Dead rockfish were observed throughout the Sound immediately following the Spill, but an absolute count was never documented. Necropsies of five fish indicated that oil ingestion was the cause of death. Additionally, hydrocarbon concentrations in dead fish from oiled areas were higher than those from unoiled areas. Closures to salmon fisheries apparently caused increasing fishing pressure on rockfish, which may have adversely affected local populations.
Due to the continuing lack of data on rockfish, no recovery objective can be identified.
From 1989-1991, higher petroleum hydrocarbon concentrations were measured in rockfish from oiled areas when compared to unoiled areas. Interpretation of these data is limited, however, because oil accumulation differs by species and by age of the fish, and these variables were not fixed across sites. Other Council-funded studies have been conducted on rockfish since the Spill, including 1) an examination of larval growth of fish, (including rockfish) in 1989; 2) a genetics investigation designed to identify species of rockfish larvae and young in the Gulf of Alaska and 3) a microscopic examination of fish tissues to identify lesions associated with oil exposure. These studies were inconclusive as none of them directly linked exposure of Exxon Valdez oil to any of the endpoints that were measured.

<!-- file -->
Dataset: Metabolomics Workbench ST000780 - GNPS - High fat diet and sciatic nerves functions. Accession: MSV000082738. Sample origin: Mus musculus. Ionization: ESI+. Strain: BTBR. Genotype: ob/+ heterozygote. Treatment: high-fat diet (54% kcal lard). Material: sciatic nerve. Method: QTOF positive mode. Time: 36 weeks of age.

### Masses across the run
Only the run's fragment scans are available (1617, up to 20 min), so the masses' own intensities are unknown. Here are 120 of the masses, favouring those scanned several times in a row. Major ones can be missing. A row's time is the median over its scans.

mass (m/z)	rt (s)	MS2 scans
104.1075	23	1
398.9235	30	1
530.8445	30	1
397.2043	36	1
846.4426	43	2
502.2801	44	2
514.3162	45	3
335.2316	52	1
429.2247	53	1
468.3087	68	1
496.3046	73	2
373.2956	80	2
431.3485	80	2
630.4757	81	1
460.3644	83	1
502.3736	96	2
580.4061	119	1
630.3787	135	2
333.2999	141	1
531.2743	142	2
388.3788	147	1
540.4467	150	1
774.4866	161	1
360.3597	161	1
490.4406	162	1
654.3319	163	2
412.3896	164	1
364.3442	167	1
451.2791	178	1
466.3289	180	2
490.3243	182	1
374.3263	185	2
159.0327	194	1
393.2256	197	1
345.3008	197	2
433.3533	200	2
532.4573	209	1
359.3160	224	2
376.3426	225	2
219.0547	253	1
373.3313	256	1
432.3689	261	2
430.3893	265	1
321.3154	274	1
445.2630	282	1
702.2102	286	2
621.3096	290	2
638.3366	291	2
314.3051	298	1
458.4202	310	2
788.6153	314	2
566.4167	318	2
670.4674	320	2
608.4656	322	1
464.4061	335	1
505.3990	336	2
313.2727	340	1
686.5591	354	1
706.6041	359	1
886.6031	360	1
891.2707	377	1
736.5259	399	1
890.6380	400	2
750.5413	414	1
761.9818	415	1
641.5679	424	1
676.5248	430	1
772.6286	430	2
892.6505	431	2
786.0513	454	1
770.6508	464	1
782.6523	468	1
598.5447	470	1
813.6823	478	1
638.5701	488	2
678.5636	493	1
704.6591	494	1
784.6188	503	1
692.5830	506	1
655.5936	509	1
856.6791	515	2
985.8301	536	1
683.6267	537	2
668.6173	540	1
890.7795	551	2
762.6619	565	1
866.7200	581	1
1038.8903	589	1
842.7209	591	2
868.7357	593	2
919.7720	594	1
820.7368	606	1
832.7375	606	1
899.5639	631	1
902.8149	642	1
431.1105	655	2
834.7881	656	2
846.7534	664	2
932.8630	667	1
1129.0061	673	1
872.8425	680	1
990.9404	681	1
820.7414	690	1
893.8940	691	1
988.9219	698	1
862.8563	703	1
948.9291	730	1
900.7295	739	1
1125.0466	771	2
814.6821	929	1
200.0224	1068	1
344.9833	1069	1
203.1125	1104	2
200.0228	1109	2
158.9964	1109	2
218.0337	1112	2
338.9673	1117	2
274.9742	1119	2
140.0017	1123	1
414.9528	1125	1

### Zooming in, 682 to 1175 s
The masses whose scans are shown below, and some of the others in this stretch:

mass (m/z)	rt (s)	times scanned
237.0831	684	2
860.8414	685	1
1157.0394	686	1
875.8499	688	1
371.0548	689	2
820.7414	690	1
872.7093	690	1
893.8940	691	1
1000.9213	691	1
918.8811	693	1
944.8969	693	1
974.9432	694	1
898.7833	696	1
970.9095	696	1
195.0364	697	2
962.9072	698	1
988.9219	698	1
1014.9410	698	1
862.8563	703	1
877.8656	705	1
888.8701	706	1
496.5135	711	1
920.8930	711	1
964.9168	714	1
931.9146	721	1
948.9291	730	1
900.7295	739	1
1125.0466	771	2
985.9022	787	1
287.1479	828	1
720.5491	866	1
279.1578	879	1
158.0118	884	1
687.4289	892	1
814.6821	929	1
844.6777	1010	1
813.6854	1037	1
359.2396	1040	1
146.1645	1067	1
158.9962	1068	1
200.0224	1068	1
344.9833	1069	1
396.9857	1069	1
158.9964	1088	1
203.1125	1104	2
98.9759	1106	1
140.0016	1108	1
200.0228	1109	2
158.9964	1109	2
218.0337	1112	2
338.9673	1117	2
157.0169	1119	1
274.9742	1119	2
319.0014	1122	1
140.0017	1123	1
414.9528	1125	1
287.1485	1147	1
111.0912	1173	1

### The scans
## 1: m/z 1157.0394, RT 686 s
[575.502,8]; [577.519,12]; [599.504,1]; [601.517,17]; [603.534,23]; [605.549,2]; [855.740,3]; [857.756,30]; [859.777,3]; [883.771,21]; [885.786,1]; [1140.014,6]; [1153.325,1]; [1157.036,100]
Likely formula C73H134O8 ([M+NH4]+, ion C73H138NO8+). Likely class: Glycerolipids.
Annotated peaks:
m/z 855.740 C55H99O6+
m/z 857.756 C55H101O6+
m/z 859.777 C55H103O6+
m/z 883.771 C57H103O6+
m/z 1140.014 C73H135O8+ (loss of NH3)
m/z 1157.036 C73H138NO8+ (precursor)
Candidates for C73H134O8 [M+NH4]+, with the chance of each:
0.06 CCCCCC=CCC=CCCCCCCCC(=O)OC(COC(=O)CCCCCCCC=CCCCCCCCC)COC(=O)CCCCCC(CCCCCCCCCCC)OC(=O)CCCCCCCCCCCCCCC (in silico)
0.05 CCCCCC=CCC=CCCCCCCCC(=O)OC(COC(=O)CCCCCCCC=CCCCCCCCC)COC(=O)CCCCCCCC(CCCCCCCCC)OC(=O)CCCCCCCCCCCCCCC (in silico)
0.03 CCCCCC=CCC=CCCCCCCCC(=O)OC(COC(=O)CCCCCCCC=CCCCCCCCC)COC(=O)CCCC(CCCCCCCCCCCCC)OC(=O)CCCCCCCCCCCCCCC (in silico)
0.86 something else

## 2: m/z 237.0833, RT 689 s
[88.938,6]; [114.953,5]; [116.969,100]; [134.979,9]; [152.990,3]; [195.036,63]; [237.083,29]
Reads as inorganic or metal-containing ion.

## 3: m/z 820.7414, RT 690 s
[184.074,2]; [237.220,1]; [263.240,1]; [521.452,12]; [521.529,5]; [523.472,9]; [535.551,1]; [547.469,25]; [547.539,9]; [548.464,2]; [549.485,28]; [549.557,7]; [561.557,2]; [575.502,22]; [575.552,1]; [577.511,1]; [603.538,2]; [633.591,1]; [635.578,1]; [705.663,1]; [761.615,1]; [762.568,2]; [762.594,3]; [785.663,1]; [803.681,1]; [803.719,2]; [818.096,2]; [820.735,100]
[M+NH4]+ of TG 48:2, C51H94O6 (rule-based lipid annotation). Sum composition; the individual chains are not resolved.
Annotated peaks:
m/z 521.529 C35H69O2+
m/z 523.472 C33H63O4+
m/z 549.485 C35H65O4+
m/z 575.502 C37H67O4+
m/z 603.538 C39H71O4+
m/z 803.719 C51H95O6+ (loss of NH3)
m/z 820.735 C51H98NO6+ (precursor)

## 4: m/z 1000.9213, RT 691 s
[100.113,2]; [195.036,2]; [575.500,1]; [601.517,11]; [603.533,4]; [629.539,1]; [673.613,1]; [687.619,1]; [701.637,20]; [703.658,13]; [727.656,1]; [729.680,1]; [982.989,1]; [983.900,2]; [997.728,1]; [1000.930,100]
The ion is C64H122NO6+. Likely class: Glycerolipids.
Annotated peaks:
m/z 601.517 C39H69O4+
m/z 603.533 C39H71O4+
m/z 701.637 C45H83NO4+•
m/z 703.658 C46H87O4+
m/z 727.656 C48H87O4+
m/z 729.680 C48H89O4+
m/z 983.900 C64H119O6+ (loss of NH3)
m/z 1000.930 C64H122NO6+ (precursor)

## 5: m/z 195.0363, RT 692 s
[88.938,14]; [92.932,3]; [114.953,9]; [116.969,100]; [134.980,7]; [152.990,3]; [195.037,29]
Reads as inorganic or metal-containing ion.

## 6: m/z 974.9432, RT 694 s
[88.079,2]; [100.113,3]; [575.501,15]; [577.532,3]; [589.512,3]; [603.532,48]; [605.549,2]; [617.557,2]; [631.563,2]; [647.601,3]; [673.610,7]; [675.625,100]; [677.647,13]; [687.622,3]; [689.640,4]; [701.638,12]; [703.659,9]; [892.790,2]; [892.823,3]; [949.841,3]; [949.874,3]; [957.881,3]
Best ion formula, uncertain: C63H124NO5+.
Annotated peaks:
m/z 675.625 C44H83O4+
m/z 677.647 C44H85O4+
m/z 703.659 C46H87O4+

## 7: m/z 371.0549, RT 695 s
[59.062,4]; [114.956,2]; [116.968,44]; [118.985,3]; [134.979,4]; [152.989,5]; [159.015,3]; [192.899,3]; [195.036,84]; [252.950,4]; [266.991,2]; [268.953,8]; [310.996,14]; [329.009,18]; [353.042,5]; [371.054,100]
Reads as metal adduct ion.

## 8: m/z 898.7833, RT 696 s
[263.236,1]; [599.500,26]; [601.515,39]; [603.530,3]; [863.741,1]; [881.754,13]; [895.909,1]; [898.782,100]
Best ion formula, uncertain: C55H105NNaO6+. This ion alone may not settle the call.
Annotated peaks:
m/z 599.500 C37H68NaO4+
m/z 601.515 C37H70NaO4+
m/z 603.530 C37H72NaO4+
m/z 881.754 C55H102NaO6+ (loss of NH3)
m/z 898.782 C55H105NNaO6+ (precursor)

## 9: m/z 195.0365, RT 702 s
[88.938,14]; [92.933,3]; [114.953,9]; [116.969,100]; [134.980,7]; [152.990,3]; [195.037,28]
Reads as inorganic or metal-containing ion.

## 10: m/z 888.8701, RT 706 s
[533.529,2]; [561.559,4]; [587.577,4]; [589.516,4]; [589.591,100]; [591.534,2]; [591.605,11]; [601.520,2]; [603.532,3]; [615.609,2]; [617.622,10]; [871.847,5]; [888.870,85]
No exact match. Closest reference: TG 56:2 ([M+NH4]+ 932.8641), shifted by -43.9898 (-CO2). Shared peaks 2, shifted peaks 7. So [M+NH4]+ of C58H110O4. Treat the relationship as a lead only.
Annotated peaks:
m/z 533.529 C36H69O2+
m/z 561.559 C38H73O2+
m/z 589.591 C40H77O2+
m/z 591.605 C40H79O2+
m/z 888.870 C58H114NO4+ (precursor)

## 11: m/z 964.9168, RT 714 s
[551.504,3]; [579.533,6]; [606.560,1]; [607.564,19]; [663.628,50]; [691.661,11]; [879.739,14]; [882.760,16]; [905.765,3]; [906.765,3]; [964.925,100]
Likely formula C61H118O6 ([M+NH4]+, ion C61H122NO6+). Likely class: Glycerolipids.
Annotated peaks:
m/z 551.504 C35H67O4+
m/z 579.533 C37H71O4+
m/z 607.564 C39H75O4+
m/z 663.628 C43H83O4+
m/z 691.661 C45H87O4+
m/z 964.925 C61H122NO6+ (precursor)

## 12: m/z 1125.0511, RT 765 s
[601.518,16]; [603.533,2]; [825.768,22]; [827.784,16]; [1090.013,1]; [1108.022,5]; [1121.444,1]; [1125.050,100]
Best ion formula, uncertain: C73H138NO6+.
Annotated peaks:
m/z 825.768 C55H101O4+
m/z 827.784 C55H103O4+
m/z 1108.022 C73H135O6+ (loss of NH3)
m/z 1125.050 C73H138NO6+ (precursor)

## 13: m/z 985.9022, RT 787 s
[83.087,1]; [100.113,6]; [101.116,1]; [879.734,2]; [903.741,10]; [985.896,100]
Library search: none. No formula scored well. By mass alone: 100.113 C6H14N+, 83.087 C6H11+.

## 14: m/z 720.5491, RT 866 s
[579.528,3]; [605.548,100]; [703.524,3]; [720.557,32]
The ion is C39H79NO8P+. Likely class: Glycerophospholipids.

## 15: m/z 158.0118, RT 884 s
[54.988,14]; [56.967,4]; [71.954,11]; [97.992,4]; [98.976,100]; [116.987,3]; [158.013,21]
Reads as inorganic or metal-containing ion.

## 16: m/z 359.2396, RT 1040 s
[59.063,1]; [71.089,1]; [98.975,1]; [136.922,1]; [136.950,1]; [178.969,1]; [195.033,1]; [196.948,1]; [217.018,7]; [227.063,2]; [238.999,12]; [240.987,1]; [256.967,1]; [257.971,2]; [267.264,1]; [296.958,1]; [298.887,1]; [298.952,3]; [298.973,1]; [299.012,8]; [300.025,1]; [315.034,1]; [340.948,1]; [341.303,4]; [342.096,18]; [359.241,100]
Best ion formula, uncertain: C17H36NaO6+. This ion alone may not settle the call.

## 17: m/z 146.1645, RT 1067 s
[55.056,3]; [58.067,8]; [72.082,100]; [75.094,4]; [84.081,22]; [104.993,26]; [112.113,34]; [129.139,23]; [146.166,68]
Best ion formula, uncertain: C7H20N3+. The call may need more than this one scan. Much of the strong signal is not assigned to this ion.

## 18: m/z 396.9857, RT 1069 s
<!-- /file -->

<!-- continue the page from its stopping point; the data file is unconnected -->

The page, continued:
It is unlikely that rockfish are currently being exposed to lingering oil because known pockets of lingering oil rarely occur in their preferred habitat. Documented lingering bioavailable oil is in the subsurface sediments of the intertidal zone, and rockfish mostly occur in differing habitats of subtidal areas and in pelagic environments. From 1999-2000, no differences were measured in physiological responses to oil in rockfish from oiled and unoiled areas.
Rockfish are managed by the Alaska Department of Fish and Game for recreational fishing and the North Pacific Fisheries Management Council for commercial fishing in PWS. Data collected by both groups in the years since the Spill indicate that the population is healthy in Prince William Sound and have shown no biomarkers of oil exposure. There have been no demonstrated differences in population or breeding success between oiled and unoiled areas.
As there is no defined recovery objective, we used objectives set by other injured resources to determine the rockfish’s recovery status.
We consider rockfish to be very likely recovered.
Click HERE for more information on Trustee Council funded studies of rockfish.